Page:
Your Next European Car May Be Significantly More Expensive

Government / 74 Comments

President Trump really seems to hate foreign automakers.

President Donald Trump has been vocal about his "America First" policies, which involves potential tariffs on foreign goods such as automobiles. Trump has even been quoted saying, "The Germans are bad, very bad," when talking about how many German cars are sold in the US. It seems the president is no longer content with simply voicing his opinions on the issue and wants to implement policy to fix it. A report by Reuters details Trump's plans to slow down European car sales in the U.S. by imposing trade tariffs.


Trump stated on Twitter, "If the E.U. wants to further increase their already massive tariffs and barriers on U.S. companies doing business there, we will simply apply a Tax on their Cars which freely pour into the U.S. They make it impossible for our cars (and more) to sell there. Big trade imbalance!" The proposed tariff would be 2.5% on cars assembled in Europe and 25% on European-built vans and pickup trucks, a possible crushing blow to European car companies in the U.S. Many have criticized the president for glossing over the number of U.S. jobs created by foreign automakers. Over $700 billion has been invested in the U.S. in the last two years; two thirds of new 656,000 manufacturing jobs can be attributed to foreign investment.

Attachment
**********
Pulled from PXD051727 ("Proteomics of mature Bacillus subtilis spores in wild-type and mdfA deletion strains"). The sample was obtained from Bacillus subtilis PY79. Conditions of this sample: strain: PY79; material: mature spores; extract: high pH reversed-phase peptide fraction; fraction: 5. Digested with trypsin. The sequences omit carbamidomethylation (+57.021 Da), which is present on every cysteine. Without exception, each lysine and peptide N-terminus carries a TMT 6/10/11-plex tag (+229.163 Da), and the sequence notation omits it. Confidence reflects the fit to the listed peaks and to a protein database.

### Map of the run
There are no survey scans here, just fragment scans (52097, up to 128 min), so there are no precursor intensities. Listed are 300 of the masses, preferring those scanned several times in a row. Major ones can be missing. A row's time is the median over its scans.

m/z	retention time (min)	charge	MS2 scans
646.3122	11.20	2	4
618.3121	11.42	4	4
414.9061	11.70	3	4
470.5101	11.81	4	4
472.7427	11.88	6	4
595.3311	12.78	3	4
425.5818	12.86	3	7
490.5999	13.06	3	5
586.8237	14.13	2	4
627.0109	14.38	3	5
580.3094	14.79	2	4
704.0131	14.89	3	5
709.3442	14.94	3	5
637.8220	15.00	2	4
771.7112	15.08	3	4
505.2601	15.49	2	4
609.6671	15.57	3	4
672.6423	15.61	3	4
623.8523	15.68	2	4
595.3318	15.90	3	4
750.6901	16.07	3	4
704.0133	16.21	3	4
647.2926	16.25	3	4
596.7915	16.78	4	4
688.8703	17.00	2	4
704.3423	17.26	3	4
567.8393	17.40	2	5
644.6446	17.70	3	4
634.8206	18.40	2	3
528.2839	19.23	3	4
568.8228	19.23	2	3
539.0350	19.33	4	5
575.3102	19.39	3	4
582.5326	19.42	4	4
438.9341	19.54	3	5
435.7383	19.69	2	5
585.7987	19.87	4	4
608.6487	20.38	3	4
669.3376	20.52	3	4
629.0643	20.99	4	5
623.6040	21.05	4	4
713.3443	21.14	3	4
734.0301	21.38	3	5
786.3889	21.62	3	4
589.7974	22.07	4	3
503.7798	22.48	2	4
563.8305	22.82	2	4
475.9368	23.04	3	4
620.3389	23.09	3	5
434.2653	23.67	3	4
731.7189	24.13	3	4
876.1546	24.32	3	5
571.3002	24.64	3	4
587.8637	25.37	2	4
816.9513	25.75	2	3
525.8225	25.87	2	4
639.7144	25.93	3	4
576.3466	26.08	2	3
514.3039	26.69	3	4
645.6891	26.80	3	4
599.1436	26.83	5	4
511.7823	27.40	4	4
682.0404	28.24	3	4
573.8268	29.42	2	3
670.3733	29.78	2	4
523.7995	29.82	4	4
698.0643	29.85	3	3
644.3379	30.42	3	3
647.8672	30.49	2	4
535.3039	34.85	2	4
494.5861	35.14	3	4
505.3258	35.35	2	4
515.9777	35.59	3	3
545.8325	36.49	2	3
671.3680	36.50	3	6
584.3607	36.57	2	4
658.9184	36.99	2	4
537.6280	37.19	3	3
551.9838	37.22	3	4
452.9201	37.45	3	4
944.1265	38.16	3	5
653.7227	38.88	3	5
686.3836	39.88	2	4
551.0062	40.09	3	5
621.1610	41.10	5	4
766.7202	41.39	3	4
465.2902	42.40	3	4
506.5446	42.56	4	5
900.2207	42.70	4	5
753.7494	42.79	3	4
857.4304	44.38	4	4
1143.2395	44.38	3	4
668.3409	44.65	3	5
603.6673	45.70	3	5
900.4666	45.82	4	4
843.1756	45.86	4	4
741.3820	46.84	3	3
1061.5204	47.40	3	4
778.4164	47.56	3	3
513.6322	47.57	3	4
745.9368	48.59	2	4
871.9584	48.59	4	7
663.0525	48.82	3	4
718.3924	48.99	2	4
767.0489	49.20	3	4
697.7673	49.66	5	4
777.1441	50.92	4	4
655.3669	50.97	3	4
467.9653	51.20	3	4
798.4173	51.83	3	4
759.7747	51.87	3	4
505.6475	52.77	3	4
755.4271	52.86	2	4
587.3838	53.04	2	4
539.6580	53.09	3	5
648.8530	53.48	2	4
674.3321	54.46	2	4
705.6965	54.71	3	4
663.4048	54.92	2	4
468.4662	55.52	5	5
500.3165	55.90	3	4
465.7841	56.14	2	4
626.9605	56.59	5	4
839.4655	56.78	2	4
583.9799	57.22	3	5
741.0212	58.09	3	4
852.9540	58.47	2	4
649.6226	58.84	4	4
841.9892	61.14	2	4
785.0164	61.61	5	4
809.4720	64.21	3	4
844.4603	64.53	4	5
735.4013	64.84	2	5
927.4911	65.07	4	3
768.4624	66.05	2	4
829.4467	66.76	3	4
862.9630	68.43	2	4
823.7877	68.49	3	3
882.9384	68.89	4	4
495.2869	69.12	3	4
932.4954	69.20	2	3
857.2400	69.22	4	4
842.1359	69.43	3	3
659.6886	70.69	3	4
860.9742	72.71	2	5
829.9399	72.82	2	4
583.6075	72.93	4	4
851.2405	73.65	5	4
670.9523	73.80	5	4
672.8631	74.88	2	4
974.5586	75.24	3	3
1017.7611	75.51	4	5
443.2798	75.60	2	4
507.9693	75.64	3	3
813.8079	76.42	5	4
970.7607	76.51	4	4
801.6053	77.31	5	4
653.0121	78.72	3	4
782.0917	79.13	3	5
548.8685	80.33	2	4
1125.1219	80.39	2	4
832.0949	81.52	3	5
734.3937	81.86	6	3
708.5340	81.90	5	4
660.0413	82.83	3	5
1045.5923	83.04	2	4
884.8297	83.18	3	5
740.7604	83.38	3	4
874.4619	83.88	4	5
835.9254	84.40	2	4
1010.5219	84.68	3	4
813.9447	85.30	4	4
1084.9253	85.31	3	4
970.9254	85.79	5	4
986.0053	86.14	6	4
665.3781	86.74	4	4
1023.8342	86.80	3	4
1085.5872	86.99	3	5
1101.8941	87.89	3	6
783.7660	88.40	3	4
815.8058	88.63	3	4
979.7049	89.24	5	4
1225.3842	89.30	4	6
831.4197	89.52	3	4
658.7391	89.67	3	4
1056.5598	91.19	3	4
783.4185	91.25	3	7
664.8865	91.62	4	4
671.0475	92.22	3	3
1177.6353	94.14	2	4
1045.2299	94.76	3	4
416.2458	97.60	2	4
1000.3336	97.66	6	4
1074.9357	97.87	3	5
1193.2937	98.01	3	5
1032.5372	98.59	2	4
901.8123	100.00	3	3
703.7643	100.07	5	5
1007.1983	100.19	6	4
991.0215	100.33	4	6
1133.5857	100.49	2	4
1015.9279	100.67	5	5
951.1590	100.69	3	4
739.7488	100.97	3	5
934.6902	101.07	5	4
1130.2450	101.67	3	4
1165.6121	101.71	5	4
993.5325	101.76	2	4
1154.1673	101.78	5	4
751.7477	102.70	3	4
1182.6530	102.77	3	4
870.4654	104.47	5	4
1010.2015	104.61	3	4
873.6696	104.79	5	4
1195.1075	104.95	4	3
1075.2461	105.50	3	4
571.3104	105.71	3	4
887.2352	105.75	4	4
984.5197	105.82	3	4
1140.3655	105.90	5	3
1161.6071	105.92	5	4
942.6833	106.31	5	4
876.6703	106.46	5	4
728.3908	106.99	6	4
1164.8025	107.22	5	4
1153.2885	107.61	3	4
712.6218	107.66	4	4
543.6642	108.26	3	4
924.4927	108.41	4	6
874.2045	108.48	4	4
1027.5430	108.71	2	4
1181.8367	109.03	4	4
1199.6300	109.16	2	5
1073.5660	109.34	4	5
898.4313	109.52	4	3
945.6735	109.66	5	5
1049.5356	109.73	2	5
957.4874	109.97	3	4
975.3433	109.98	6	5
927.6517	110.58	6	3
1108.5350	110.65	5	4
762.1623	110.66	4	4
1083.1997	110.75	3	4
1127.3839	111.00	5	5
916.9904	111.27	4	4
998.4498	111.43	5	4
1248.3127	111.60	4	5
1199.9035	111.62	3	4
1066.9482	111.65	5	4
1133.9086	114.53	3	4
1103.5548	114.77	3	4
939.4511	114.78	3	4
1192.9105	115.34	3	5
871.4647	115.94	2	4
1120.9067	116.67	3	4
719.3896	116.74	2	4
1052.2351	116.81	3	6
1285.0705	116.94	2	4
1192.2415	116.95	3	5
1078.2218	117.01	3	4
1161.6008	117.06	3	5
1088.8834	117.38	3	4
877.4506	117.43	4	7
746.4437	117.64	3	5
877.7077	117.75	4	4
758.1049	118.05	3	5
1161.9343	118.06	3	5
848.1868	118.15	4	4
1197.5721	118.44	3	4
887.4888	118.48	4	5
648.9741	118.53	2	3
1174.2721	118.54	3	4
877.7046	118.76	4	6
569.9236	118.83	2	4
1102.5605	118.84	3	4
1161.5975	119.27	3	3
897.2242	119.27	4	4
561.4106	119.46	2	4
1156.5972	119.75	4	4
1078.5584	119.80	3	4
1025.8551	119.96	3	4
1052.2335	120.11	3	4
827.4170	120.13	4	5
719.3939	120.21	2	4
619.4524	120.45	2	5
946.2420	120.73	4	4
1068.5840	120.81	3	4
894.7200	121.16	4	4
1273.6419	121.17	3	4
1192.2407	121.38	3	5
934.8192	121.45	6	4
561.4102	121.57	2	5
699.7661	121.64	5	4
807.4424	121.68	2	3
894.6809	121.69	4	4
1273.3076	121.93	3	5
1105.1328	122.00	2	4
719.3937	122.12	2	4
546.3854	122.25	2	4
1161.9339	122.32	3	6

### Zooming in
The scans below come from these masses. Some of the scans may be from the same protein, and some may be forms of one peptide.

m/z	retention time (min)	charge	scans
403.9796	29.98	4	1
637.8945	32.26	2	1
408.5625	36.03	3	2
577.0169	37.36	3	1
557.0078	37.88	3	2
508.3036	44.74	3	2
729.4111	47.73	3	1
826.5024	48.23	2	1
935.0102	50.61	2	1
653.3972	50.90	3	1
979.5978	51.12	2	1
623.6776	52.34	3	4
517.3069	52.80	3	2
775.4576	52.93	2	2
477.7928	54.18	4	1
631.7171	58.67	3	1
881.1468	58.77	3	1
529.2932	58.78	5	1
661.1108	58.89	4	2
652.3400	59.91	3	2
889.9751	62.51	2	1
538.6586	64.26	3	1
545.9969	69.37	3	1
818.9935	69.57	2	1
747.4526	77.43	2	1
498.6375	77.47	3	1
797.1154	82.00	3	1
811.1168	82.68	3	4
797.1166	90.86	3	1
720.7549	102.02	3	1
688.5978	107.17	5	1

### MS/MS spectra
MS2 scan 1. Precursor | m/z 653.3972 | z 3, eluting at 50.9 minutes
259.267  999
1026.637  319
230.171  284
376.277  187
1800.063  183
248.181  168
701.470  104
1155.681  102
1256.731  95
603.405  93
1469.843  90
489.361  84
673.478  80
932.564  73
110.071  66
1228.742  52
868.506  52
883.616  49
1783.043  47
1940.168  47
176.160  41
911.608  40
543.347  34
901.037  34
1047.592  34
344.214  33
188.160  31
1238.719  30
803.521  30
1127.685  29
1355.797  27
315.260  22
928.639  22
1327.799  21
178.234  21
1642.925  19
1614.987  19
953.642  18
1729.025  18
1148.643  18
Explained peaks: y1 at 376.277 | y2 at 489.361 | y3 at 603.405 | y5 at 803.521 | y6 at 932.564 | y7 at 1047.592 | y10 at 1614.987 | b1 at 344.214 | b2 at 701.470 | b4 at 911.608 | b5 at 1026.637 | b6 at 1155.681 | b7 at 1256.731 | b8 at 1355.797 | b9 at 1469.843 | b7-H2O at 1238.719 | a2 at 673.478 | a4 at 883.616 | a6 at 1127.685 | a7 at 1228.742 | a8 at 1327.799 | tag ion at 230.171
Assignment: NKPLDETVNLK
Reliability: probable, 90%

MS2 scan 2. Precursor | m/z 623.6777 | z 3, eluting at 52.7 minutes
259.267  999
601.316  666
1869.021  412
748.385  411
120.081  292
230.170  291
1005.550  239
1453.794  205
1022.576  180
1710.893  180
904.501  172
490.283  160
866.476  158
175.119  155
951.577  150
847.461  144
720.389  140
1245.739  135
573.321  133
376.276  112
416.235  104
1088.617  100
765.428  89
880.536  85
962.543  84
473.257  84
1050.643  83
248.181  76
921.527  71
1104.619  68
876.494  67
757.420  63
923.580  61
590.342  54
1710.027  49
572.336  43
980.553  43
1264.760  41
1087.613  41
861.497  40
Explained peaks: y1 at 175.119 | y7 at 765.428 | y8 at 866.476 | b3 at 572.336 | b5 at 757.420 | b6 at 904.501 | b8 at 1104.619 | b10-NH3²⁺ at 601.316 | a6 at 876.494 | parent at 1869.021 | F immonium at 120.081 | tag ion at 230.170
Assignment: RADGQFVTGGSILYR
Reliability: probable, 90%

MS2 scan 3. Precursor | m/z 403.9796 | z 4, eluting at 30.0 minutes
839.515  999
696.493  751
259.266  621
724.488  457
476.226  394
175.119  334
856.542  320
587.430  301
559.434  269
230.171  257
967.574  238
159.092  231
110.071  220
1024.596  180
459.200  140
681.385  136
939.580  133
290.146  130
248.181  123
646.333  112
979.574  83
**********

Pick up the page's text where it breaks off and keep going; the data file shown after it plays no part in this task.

Trump may not realize how many "European" cars are actually built in the U.S. and how these tariffs could hurt the U.S. in the long run. Last year, Germany's automotive trade association said, "the United States would be shooting itself in the foot by imposing tariffs or other trade barriers." If President Trump's plans go through, European cars will end up being significantly more expensive in the U.S. The European Union would likely meet these tariffs with resistance or even retaliation.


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